# Light Waves

1. Jan 12, 2005

### metrictensor

If an moving electric charge produces light waves what is it is oscillating?

2. Jan 12, 2005

### DB

Do you mean what is oscillating in a light wave?

3. Jan 12, 2005

### pervect

Staff Emeritus
A charge moving at a constant velocity doesn't produce electromagnetic radiation (light waves) - only an accelerating charge does that.

4. Jan 12, 2005

### JesseM

The strength of the electrical field E and the magnetic field B, whose force vectors are at right angles to each other in an electromagnetic wave. See the animation on this page.

Last edited: Jan 12, 2005
5. Jan 12, 2005

### Garth

A question, follow an oscillation along the 'x' axis with your cursor. From our perspective a photon is a 'wave packet', but what is it from the photon's perspective?

Garth

6. Jan 12, 2005

### DB

well, pervect and jesse have covered ur question.
Jesse cool animation

Last edited: Jan 12, 2005
7. Jan 12, 2005

### JesseM

When people talk about particles as wave packets, they're not talking about waves in the electromagnetic field, but waves in the quantum wavefunction which assigns different probabilities to different possible positions the particle could be found when you measure its position. That's how it works in nonrelativistic quantum mechanics anyway...but to understand electromagnetic waves in quantum terms, you'd need to get into the quantum field theory of electromagnetism, quantum electrodynamics or "QED", which is a lot more complicated than either classical electromagnetism or nonrelativistic quantum mechanics. I'm not sure if there are situations in quantum field theory where particles can be treated as wave packets, it may not work that way.

Last edited: Jan 12, 2005
8. Jan 12, 2005

### metrictensor

I don't think so. It is a simple question. With a water wave water is oscillating, with sound air is oscillating. So what is the deal with light?

9. Jan 12, 2005

### JesseM

The answer is that you shouldn't take the analogy with soundwaves in water or air too literally. In the past people imagined that light was a soundwave in an invisible substance called the "luminiferous aether", and that the explanation for why light always travelled at the same speed regardless of the velocity of the source was the same as the explanation for why soundwaves travel at the same speed regardless of the source velocity (for instance, the sound from a car moving towards you doesn't arrive any faster than the sound from a stationary car at the same position). But soundwaves only travel at the same speed in the reference frame of the substance they're moving through--if you have a velocity v relative to the rest frame of the air, then you will see sound waves move away from you at the speed s+v in one direction and s-v in the other. People thought the same would be true of the aether, that the laws of classical electromagnetism would only give precisely correct predictions in the aether's rest frame. Based on this, you'd think that when the earth was at different points in its orbit it'd have different speeds relative to the aether, so the velocity of light measured from earth might change slightly. But all attempts to discover such an effect failed. Then Einstein showed that it is actually possible for observers in all reference frames to measure the speed of light to be c in all directions, provided that each observer sees other observers' rulers shrink and their clocks slow down when they are in motion relative to the first observer. Since experiments continue to show that the laws of physics seem to work the same way in all reference frames defined in Einstein's way, physicists have dropped the idea that electromagnetic waves should be understood in analogy with soundwaves in a medium, and instead they just think of them as waves of changing strength in the electromagnetic "force field" which fills all of space.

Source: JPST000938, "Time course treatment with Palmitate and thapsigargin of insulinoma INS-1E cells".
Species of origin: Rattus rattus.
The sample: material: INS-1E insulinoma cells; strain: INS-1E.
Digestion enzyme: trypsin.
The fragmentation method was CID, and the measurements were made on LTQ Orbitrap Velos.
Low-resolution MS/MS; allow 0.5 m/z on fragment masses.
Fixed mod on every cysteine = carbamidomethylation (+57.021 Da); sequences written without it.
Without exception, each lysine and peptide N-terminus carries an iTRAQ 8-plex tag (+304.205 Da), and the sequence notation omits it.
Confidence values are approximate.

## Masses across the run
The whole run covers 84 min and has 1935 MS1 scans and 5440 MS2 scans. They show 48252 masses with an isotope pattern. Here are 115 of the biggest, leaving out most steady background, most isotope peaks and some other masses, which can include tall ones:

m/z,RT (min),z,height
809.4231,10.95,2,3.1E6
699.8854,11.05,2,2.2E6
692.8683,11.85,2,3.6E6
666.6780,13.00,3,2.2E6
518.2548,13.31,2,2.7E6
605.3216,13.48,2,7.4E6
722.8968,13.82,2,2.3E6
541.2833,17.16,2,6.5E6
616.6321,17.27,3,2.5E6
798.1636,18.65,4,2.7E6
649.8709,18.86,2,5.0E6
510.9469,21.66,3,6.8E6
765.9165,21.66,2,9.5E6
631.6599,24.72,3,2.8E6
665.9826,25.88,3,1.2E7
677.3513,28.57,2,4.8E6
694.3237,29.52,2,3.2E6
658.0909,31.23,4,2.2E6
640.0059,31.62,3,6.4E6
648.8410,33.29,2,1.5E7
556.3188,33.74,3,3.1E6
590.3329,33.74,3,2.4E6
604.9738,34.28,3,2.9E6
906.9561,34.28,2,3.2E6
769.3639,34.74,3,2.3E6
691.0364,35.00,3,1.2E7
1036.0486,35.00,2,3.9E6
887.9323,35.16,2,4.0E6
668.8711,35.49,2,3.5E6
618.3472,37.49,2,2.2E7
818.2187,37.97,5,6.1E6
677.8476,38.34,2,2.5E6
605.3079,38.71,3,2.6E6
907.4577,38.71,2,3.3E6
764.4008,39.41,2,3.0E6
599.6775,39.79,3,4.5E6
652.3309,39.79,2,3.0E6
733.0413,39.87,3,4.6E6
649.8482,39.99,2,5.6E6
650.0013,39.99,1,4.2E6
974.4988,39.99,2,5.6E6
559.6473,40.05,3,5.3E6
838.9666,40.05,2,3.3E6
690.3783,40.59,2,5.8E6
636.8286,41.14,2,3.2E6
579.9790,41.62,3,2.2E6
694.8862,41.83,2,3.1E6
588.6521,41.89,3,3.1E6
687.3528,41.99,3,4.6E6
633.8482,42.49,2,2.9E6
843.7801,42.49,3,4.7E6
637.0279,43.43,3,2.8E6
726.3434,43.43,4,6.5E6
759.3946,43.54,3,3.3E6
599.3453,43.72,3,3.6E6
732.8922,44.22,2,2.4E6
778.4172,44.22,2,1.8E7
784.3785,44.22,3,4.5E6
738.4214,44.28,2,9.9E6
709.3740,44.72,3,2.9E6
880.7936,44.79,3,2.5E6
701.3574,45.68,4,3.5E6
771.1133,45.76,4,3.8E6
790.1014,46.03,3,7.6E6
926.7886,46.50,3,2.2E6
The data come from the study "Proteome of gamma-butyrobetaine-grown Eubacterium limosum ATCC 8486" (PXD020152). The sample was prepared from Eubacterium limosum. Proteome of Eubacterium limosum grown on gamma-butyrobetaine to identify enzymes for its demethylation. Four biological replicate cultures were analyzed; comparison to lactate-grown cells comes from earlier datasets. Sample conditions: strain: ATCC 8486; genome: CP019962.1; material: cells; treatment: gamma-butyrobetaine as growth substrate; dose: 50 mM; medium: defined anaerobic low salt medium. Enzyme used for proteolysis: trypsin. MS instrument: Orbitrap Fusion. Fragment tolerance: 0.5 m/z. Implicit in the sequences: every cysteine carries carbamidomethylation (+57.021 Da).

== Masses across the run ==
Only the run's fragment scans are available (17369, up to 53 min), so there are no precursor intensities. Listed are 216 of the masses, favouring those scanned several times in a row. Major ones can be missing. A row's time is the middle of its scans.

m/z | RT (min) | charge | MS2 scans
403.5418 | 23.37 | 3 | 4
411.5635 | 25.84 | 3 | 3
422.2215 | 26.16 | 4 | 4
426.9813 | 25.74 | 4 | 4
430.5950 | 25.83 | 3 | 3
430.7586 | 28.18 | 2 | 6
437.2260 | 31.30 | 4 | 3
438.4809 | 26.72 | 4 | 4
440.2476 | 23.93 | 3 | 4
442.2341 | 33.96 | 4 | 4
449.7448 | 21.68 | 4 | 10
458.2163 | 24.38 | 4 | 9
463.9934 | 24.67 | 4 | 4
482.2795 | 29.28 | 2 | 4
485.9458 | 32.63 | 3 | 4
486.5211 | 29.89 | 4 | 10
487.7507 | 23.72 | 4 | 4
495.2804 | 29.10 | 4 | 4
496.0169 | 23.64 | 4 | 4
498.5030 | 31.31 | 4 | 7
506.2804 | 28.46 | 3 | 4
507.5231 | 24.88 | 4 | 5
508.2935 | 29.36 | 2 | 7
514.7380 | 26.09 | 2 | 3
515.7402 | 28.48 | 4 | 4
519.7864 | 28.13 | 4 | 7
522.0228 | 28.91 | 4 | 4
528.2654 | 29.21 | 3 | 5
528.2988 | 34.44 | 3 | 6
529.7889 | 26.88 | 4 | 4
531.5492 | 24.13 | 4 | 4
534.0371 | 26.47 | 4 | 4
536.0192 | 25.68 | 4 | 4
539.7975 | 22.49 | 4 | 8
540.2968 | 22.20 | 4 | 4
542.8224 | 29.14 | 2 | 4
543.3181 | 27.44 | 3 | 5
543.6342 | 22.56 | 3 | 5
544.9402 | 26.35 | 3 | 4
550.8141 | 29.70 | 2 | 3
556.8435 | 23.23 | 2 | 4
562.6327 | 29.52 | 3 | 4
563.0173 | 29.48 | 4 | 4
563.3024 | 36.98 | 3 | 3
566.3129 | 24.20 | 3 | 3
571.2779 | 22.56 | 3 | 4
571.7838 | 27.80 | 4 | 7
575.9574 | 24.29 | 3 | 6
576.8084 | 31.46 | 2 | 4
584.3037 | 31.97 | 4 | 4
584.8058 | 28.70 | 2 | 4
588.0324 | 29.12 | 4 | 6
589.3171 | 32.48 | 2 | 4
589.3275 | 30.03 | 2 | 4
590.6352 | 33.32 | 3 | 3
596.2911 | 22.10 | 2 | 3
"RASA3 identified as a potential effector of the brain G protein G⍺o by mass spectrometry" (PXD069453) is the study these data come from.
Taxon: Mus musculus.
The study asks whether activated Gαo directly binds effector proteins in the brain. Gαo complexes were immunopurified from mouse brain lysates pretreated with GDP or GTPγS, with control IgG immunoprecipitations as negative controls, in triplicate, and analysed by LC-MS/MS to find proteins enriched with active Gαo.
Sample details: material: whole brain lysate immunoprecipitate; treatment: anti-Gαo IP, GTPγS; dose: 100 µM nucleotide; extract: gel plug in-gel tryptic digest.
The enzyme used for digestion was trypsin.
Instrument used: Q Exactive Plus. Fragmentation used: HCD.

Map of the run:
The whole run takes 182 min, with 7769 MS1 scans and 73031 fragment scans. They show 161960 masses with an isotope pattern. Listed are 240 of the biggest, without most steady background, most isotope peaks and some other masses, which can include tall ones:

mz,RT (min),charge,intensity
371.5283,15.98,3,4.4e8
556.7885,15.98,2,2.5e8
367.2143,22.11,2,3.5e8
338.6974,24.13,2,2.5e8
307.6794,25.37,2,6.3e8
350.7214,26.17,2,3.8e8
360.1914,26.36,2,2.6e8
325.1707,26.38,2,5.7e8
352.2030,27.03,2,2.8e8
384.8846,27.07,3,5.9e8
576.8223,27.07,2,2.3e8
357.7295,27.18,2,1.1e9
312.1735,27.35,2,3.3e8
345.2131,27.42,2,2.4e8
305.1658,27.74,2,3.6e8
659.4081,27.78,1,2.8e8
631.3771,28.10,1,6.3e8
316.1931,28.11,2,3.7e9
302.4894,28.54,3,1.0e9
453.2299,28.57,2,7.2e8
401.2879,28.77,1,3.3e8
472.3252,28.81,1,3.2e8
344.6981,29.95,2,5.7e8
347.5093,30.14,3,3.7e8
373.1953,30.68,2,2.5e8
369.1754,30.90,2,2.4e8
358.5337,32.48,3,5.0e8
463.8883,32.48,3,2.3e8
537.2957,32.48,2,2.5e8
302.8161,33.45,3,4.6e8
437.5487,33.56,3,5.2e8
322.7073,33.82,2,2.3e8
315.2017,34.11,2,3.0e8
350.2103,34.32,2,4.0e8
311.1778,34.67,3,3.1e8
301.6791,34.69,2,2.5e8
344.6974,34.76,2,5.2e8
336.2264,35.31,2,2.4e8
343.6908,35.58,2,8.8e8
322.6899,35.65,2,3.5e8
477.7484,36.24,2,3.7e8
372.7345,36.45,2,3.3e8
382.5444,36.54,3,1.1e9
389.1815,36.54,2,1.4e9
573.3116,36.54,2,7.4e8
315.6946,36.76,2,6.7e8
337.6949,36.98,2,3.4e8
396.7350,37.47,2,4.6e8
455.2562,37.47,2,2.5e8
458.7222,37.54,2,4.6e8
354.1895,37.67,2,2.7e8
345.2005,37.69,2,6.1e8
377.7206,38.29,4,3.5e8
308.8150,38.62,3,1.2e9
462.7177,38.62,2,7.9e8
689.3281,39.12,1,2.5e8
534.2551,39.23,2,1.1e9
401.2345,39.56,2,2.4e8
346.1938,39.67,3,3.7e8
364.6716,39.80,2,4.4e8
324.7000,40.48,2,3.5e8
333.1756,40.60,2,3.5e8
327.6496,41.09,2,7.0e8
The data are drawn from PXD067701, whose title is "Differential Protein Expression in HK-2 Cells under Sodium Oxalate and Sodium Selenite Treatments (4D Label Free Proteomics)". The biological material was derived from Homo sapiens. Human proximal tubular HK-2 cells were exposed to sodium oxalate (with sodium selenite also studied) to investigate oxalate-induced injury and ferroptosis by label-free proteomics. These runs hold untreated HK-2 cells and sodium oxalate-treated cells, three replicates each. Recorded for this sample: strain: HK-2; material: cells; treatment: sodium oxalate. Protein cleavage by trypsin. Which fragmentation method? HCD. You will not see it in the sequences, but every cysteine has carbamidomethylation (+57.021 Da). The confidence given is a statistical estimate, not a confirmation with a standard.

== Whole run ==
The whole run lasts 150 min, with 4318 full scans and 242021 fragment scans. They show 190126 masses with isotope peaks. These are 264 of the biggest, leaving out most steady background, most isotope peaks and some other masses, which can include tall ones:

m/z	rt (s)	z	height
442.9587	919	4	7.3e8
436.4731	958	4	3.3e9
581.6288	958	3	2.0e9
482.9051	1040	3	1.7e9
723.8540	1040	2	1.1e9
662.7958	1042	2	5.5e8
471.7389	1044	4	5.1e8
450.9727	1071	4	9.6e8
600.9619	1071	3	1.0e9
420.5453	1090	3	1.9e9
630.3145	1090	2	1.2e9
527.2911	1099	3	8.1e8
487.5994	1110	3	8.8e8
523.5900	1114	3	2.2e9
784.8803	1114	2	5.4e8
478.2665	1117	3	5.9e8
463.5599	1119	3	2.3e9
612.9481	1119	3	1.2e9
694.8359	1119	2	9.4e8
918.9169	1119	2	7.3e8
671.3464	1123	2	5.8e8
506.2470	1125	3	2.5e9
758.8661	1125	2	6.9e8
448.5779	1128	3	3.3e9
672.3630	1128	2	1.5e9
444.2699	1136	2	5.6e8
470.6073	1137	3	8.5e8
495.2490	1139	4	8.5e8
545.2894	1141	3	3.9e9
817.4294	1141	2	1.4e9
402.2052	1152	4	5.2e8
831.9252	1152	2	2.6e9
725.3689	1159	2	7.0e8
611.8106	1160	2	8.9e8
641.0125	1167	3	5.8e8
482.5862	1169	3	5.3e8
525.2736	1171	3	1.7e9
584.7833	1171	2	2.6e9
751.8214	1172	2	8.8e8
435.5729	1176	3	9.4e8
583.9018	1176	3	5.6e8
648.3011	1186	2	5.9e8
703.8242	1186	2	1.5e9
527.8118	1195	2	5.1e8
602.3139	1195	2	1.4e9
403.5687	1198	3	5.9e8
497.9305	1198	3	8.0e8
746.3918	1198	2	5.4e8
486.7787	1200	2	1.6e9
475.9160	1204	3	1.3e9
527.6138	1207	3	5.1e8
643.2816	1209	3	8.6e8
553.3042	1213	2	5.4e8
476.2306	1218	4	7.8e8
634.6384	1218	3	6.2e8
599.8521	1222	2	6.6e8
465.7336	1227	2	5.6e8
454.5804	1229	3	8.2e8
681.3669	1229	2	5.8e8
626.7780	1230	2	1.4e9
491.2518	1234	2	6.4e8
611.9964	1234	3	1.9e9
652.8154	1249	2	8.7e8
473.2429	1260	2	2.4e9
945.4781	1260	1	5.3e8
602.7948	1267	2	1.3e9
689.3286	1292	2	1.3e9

Last edited: Jan 12, 2005
10. Jan 12, 2005

### Garth

I wasn't talking about a massive particle but a photon, which nevertheless, like everything else, has a "wave/particle" duality. It is a 'packet of electromagnetic energy', but can it be described in the fully relativistic frame of reference? (With no extended time dimension)

Garth

11. Jan 12, 2005

### JesseM

Photons only exist in quantum theory, they are not wave packets in the classical electromagnetic field. In quantum mechanics, both photons and massive particles may be in a state involving a wave packet in their quantum wavefunction, but that does not mean these particle are just wave packets in the wavefunction (in other states their position wavefunction may not involve a wave packet at all, like with an electron in an atom).

12. Jan 12, 2005

### metrictensor

Then it is the force field that is oscillating.

Last edited: Jan 12, 2005
13. Jan 13, 2005

### Garth

The photo-electric effect?
I have said above photons exist in a wave/particle duality like everything else!

Garth

14. Jan 13, 2005

### JesseM

The photo-electric effect is part of quantum theory--it can't be explained properly using classical electromagnetism. I agree that wave/particle duality applies to photons in quantum theory, but the point is that there is no wave/particle duality in classical electromagnetism, so a wave packet in the classical electromagnetic field is not also treated as a particle.